BREAKING STIGMAS
ON MIND AND BODY


Feel safe. Feel supported
Never feel alone.






Body Talk is an online platform that breaks stigmas on Mental Health and redefines Body Image by spreading awareness through open conversations, shared experiences, education, resources, support, creativity and collaboration.



By choosing healthy over skinny, you are choosing self love over self- judgment. By doing so you are choosing yourself, you're mental and physical health, and your confidence over the world’s preconceived ideals and pressures. When you’re healthy, your skin glows, your hair is healthier, your mind is more positive, you think more clearly, and your self-esteem is much higher. Choose you, not society’s/media’s opinions on what’s beautiful. Healthy is what’s beautiful and wanted, always.



Sometimes self harm comes from numbness. Instead of thinking the person is crazy, getting angry or saying words that can cause more harm than comfort, the most important thing is to understand the reason behind it, to make the person feel understood (even if you don’t understand it yourself). That’s what empathy is and it should be applied even more in situations that seem extreme.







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Eating disorders are a range of conditions expressed through abnormal or disturbed eating habits. These generally stem from an obsession with food, body weight or body shape and often result in serious health consequences. In some cases, eating disorders even result in death.

Although eating disorders can affect people of any gender at any life stage, they're most often reported in adolescents and young women. In fact, as much as 13% of youth may experience at least one eating disorder by the age of 20.






Symptoms of eating disorders include:


  • spending a lot of time worrying about your weight and body shape
  • avoiding socialising when you think food will be involved
  • eating very little food
  • deliberately making yourself sick or taking laxatives after you eat
  • exercising too much
  • having very strict habits or routines around food
  • changes in your mood

Some physical symptoms include:


  • feeling cold, tired or dizzy
  • problems with your digestion
  • your weight being very high or very low for someone of your age and height
  • not getting your period for women and girls



ANOREXIA NERVOSE


People who have anorexia try to keep their weight as low as possible by not eating enough food or exercising too much, or both. This can make them very ill because they start to starve. They often have a distorted image of their bodies, thinking they are fat even when they are underweight.

Men and women of any age can get anorexia, but it's most common in young women and typically starts in the mid-teens.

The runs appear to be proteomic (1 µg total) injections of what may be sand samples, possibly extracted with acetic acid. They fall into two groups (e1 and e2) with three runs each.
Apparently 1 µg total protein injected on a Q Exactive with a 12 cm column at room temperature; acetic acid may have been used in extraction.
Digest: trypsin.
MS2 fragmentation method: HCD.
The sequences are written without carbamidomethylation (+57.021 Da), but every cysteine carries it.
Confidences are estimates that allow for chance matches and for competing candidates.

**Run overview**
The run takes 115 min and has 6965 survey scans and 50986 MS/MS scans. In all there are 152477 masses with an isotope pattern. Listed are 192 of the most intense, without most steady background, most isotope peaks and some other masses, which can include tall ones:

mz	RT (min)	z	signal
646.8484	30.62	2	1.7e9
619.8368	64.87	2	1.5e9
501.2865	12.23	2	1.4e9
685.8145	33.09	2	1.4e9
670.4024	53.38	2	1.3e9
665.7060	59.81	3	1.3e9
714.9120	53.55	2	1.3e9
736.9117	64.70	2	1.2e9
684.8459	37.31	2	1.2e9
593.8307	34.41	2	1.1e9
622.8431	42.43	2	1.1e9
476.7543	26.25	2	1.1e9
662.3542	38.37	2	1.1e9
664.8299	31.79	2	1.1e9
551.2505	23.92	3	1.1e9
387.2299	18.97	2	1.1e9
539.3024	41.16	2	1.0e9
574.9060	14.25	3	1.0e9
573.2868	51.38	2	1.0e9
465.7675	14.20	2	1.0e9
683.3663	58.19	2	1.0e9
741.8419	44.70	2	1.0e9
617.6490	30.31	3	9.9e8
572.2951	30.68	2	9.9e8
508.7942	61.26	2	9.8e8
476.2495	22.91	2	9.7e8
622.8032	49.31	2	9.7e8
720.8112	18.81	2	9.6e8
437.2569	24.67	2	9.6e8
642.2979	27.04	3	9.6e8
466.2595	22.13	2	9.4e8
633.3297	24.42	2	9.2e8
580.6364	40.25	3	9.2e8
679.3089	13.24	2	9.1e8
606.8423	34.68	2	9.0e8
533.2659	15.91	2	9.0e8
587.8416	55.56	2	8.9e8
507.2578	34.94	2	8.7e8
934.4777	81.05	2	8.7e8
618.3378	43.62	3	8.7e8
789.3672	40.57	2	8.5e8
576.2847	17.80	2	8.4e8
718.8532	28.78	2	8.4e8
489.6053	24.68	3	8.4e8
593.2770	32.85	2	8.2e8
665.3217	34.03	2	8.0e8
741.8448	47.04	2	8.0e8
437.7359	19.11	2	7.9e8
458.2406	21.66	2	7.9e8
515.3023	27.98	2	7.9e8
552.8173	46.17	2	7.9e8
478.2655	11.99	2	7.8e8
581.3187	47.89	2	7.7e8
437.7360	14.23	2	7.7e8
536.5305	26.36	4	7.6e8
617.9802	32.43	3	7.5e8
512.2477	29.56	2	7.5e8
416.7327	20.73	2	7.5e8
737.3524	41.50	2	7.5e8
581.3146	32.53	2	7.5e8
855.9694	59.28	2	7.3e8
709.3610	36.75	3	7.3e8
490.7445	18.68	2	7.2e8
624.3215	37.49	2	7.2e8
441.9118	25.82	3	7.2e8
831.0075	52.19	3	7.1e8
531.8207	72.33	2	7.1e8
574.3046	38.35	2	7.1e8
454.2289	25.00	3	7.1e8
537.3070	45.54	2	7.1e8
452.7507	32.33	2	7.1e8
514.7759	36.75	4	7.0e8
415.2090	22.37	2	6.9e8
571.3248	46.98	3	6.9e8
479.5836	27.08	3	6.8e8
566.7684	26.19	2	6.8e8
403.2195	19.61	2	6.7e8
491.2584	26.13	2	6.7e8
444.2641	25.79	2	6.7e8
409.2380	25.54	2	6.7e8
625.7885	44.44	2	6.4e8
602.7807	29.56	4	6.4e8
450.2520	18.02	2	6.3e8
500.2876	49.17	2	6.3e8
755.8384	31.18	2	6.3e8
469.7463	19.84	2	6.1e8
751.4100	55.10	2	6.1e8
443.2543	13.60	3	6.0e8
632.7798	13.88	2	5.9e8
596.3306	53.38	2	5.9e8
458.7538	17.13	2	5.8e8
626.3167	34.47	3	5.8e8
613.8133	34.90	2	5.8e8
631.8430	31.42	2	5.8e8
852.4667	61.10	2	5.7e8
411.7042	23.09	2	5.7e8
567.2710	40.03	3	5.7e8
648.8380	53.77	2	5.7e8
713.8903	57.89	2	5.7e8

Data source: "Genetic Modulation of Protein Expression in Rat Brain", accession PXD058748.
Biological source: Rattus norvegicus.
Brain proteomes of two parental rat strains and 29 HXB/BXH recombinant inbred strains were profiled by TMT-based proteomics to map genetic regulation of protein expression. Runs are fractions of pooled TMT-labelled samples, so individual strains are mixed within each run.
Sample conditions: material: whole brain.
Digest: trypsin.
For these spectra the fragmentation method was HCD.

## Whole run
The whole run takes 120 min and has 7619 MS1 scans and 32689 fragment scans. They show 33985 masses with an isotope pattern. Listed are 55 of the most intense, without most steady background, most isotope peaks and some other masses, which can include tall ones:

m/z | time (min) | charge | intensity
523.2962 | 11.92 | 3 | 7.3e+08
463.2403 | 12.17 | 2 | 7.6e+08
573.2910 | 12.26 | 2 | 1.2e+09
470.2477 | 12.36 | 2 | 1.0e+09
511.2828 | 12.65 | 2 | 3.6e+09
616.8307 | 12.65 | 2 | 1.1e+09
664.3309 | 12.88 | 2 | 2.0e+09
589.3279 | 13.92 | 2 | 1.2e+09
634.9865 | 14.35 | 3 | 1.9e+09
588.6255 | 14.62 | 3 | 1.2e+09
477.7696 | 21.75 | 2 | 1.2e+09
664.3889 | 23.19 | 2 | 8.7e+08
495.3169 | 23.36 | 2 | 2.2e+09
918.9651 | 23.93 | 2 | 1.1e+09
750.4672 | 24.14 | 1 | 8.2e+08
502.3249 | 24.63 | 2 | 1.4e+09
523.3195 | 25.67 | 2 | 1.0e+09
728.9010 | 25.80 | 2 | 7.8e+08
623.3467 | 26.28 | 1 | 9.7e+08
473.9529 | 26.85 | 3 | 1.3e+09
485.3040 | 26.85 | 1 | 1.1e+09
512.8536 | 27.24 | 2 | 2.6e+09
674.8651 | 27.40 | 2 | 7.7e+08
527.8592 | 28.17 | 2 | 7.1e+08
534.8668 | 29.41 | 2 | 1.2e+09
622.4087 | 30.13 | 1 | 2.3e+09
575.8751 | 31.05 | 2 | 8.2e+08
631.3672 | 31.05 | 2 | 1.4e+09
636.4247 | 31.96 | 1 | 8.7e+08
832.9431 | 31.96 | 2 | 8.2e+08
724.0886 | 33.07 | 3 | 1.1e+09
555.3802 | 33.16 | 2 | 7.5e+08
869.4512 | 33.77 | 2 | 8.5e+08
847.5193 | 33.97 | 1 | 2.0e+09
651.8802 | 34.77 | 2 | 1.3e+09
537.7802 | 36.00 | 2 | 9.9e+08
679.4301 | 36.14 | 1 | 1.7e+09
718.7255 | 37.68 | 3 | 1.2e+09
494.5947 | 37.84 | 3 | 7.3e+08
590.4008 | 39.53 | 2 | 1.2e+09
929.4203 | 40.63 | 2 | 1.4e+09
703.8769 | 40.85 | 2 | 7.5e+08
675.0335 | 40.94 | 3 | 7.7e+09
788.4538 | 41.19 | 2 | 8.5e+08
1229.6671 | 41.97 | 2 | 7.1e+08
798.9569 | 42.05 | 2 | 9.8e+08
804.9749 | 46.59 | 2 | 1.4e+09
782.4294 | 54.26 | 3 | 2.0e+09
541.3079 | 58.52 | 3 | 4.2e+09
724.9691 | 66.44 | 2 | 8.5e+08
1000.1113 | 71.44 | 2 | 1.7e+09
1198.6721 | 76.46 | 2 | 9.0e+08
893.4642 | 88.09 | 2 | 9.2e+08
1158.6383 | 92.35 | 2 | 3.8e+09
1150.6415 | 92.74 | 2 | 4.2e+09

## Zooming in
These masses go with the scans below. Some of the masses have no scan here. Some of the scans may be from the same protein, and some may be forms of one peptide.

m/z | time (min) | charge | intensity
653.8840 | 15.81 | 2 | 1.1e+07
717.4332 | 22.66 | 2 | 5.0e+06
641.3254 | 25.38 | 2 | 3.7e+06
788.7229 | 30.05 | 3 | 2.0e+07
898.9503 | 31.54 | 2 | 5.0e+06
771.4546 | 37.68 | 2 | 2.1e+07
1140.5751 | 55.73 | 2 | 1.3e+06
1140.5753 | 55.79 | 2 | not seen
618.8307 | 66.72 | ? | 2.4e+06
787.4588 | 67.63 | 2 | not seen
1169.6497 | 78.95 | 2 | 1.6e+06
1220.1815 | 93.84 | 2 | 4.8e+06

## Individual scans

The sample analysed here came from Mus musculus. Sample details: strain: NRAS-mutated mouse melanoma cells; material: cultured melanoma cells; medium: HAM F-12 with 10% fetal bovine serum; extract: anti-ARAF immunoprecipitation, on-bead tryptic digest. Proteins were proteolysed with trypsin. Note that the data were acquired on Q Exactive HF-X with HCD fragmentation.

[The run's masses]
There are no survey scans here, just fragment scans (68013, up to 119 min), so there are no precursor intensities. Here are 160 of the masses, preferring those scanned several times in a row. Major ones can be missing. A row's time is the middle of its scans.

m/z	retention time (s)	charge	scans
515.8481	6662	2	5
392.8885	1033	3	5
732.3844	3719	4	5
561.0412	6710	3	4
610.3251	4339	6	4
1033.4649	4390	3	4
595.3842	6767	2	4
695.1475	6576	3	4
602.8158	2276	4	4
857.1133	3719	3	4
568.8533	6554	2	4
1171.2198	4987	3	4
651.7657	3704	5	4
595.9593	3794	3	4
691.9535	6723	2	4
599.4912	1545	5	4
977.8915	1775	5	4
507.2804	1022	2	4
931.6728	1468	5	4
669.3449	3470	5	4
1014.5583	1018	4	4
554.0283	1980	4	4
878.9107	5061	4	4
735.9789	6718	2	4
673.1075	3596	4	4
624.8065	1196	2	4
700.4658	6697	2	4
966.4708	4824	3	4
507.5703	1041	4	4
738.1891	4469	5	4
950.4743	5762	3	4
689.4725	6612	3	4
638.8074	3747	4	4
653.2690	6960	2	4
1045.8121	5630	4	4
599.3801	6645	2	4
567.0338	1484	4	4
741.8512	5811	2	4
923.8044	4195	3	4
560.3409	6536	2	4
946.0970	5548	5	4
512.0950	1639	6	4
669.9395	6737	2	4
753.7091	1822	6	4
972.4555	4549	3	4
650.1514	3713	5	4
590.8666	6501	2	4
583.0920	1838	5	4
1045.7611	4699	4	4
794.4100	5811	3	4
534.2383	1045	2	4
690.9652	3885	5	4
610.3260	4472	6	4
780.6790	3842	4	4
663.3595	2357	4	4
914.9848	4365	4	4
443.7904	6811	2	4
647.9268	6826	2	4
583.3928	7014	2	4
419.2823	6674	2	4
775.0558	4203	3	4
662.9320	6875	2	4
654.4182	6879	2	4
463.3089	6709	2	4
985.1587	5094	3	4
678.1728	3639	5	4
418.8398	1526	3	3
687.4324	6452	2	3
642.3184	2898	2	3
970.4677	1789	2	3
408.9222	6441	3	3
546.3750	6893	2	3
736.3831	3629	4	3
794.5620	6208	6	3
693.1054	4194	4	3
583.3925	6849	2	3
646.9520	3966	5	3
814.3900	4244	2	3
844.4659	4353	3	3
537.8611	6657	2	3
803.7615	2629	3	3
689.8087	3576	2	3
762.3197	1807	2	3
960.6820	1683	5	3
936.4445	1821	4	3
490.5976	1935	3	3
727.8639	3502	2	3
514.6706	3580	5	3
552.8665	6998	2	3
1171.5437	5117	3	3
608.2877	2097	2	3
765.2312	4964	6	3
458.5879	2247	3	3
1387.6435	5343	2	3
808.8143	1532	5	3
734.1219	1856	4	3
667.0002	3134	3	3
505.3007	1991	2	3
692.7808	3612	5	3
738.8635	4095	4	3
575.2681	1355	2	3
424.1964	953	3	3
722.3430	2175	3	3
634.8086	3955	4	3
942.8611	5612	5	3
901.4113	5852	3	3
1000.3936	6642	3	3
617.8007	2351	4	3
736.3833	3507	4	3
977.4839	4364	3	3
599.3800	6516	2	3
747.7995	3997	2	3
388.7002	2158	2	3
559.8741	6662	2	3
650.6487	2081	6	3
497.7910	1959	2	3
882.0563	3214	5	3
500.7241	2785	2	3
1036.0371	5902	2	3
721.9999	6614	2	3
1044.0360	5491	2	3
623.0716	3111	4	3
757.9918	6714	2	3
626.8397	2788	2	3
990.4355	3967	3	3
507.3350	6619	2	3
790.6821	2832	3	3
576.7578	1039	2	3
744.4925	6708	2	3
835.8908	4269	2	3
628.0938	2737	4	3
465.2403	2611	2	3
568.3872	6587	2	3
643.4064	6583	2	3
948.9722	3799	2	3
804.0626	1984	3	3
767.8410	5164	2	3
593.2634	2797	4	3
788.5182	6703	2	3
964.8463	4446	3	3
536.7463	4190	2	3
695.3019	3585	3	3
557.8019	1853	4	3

Symptoms of anorexia include:

  • missing meals, eating very little or avoid eating any foods you see as fattening
  • lying about what and when you've eaten, and how much you weigh
  • taking medicine to reduce your hunger (appetite suppressants), such as slimming or diet pills
  • exercising excessively, making yourself sick, or using medicine to help you poo (laxatives) or to make you pee (diuretics) to try to avoid putting on weight
  • an overwhelming fear of gaining weight
  • strict rituals around eating
  • seeing losing a lot of weight as a positive thing
  • believing you are fat when you are a healthy weight or underweight
  • not admitting your weight loss is serious


Some physical signs and symptoms are:

  • if you're under 18, your weight and height being lower than expected for your age
  • if you're an adult, having an unusually low body mass index (BMI)
  • your periods stopping (in women who have not reached menopause) or not starting (in younger women and girls)
  • bloating, constipation and abdominal pain
  • headaches or problems sleeping
  • feeling cold, dizzy or very tired
  • poor circulation in hands and feet
  • dry skin, hair loss from the scalp, or fine downy hair growing on the body
  • reduced sex drive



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BULIMIA NERVOSA


People who have bulimia go through periods where they eat a lot of food in a very short amount of time (binge eating) and then make themselves sick, use laxatives (medication to help them poo) or do excessive exercise, or a combination of these, to try to stop themselves gaining weight.


Men and women of any age can get bulimia, but it's most common in young women and typically starts in the mid to late teens.



Symptoms of bulimia include:

  • eating very large amounts of food in a short time, often in an out-of-control way – this is called binge eating
  • making yourself vomit, using laxatives, or doing an extreme amount of exercise after a binge to avoid putting on weight – this is called purging
  • fear of putting on weight
  • being very critical about your weight and body shape
  • mood changes – for example, feeling very tense or anxious


These symptoms may not be easy to spot in someone else because bulimia can make people behave very secretively.


Other signs of bulimia include:

  • fear of putting on weight
  • being very critical about your weight and body shape
  • mood changes – feeling very tense or anxious, for example
  • thinking about food a lot
  • feeling guilty and ashamed, and behaving secretively
  • avoiding social activities that involve food
  • feeling like you have no control over your eating


Some physical signs include:

  • feeling tired
  • a sore throat from being sick
  • bloating or tummy pain
  • a puffy face
  • self-harming